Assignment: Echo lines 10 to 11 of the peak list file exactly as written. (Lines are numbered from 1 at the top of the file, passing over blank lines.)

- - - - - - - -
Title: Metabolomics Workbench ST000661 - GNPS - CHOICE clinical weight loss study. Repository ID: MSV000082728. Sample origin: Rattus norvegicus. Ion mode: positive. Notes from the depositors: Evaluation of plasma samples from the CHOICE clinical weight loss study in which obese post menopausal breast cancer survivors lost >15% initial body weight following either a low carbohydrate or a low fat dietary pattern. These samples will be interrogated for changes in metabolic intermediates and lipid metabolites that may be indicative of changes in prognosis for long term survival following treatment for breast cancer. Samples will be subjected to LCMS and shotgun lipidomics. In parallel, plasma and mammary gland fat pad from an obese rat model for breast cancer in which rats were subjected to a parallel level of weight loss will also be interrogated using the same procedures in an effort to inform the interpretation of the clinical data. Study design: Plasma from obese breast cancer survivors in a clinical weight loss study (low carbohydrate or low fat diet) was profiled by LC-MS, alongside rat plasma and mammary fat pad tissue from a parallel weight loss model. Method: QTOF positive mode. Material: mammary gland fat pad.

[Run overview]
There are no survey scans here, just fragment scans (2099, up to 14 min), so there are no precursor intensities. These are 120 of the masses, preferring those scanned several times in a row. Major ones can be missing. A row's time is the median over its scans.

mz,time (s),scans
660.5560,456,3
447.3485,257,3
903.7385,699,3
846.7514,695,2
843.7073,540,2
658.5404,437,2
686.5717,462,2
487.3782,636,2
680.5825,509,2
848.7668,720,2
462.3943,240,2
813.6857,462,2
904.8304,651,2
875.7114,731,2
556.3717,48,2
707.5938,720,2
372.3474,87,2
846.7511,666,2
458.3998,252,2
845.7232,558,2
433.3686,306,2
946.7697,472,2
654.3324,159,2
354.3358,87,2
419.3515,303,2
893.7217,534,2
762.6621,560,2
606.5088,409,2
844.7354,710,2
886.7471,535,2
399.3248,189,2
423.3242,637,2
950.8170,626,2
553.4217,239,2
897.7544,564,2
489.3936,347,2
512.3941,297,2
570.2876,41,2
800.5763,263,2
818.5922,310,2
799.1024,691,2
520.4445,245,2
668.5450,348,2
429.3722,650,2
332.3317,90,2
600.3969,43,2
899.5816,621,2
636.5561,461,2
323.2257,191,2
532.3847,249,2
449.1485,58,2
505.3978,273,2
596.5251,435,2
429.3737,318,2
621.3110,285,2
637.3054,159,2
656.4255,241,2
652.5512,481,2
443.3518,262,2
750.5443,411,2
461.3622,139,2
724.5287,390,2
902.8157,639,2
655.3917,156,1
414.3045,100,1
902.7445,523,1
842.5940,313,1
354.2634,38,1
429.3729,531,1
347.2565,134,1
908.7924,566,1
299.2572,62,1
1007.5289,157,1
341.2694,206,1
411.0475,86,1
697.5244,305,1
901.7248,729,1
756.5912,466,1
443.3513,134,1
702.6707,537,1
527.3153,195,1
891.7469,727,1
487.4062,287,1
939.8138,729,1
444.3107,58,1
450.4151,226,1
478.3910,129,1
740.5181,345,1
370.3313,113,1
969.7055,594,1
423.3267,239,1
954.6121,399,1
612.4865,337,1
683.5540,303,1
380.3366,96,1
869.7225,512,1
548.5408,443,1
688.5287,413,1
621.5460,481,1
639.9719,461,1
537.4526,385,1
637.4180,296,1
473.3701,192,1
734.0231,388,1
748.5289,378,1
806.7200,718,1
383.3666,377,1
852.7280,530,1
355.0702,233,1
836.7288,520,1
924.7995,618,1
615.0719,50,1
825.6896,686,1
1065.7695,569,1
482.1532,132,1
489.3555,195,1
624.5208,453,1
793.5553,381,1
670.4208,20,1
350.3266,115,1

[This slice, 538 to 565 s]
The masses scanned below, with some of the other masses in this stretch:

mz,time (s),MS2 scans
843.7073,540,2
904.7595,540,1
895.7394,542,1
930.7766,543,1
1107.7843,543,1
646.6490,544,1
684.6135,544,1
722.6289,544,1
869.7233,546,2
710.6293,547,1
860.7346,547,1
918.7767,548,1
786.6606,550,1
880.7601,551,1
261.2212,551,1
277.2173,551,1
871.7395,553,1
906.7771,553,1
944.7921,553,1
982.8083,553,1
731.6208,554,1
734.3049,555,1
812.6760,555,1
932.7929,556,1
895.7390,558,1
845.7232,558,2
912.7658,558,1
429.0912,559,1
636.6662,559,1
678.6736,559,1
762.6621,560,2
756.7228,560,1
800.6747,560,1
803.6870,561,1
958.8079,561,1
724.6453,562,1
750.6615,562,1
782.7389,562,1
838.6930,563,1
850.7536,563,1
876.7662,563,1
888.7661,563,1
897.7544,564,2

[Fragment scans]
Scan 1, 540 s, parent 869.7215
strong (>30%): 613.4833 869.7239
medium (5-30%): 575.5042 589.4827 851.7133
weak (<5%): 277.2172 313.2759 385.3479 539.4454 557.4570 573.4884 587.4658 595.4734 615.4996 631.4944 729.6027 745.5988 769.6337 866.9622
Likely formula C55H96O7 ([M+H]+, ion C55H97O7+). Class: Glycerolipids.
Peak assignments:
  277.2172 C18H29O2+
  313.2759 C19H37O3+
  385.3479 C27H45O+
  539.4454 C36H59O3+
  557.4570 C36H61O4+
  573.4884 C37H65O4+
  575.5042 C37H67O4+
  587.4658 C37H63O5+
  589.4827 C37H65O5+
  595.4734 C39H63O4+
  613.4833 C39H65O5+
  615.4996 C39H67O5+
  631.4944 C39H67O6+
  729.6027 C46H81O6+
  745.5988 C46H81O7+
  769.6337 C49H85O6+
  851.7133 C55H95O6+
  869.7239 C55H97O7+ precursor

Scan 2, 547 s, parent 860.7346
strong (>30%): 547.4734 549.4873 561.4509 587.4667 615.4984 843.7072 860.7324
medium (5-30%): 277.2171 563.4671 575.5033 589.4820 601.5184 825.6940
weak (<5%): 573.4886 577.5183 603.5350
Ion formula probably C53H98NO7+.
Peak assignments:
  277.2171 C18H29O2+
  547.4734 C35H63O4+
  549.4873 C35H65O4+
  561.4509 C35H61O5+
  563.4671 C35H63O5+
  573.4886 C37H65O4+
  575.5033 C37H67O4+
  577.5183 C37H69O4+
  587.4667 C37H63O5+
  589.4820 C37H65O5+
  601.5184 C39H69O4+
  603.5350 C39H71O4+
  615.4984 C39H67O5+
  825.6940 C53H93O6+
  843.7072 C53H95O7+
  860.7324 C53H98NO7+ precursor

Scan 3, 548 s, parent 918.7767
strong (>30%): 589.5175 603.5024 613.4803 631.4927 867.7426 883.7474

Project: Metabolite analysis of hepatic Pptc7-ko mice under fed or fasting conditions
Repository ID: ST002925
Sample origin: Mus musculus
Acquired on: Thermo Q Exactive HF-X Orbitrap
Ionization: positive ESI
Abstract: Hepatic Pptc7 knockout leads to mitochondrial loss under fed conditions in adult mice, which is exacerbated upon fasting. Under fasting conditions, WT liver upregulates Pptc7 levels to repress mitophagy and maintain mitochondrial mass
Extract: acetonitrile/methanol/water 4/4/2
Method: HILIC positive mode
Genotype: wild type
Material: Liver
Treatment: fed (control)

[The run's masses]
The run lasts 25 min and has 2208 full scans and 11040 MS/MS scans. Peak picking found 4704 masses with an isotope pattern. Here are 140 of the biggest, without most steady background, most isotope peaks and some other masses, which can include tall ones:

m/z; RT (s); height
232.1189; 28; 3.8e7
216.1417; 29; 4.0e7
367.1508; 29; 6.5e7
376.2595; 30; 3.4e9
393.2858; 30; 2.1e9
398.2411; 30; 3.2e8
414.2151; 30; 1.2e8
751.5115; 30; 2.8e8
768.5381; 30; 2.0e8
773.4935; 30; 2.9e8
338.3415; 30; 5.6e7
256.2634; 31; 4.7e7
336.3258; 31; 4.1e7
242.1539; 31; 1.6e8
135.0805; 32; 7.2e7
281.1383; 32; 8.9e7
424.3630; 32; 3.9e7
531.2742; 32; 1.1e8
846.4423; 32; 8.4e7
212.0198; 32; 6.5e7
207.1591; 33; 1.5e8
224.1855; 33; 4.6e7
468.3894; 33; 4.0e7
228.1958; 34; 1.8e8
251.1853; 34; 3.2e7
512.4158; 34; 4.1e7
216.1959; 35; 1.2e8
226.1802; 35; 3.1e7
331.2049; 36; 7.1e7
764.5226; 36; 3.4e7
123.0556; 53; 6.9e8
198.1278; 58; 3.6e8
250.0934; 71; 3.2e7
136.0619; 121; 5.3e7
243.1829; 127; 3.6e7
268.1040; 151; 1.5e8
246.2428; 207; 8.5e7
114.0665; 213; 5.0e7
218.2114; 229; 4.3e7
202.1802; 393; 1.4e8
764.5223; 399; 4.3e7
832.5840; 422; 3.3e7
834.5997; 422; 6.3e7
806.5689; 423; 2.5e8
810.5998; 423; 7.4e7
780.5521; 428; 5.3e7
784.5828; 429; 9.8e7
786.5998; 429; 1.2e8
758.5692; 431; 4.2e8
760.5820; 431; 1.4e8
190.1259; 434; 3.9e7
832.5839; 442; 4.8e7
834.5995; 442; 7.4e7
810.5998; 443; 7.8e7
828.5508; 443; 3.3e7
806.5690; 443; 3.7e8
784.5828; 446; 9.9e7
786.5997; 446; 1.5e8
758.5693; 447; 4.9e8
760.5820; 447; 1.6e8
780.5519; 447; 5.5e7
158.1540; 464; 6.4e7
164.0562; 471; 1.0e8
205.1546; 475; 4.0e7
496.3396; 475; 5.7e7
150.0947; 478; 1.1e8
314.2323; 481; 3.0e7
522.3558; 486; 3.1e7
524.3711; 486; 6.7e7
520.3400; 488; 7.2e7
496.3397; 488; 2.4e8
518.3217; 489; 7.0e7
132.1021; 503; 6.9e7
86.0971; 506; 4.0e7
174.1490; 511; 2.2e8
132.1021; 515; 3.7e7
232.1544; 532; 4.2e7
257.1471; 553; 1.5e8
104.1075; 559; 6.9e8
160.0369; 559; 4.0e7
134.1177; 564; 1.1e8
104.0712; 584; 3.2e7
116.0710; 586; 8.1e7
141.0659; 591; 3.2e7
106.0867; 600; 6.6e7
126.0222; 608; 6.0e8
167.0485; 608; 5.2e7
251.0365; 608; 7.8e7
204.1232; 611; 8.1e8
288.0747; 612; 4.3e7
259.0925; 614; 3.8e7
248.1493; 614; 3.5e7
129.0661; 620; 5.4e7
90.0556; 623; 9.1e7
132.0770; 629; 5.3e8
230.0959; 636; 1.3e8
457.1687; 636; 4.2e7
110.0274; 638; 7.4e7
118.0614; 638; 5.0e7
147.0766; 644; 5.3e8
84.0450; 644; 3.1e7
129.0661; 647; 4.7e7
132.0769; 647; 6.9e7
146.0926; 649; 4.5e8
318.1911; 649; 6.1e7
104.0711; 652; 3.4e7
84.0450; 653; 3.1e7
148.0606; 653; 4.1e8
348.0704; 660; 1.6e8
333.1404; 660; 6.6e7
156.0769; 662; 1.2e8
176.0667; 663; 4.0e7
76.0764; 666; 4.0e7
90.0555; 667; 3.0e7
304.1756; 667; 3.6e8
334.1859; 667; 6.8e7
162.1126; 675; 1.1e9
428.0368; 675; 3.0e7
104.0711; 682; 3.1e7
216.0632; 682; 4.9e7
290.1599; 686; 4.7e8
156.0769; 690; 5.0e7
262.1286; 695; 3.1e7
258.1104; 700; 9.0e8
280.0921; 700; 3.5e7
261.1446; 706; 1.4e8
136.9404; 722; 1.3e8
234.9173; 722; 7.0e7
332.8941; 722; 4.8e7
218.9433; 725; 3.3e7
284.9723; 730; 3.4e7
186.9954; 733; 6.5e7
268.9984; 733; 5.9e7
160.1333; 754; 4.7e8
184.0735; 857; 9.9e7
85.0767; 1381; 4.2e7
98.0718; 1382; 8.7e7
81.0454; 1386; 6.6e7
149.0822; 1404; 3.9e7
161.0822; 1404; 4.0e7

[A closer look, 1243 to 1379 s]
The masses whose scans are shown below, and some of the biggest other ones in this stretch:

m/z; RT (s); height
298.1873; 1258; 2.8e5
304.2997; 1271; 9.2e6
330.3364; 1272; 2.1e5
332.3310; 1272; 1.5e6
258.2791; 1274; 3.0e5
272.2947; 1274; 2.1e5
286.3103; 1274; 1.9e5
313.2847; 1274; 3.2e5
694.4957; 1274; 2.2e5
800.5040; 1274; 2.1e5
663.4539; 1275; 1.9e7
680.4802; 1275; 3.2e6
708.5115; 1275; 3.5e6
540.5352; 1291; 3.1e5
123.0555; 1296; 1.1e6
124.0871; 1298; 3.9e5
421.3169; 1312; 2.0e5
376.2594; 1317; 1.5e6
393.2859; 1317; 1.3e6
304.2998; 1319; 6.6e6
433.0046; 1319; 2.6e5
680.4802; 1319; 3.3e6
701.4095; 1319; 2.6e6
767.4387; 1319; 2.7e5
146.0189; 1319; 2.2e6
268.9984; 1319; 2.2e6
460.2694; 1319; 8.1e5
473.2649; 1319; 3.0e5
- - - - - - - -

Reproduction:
658.5404,437,2
686.5717,462,2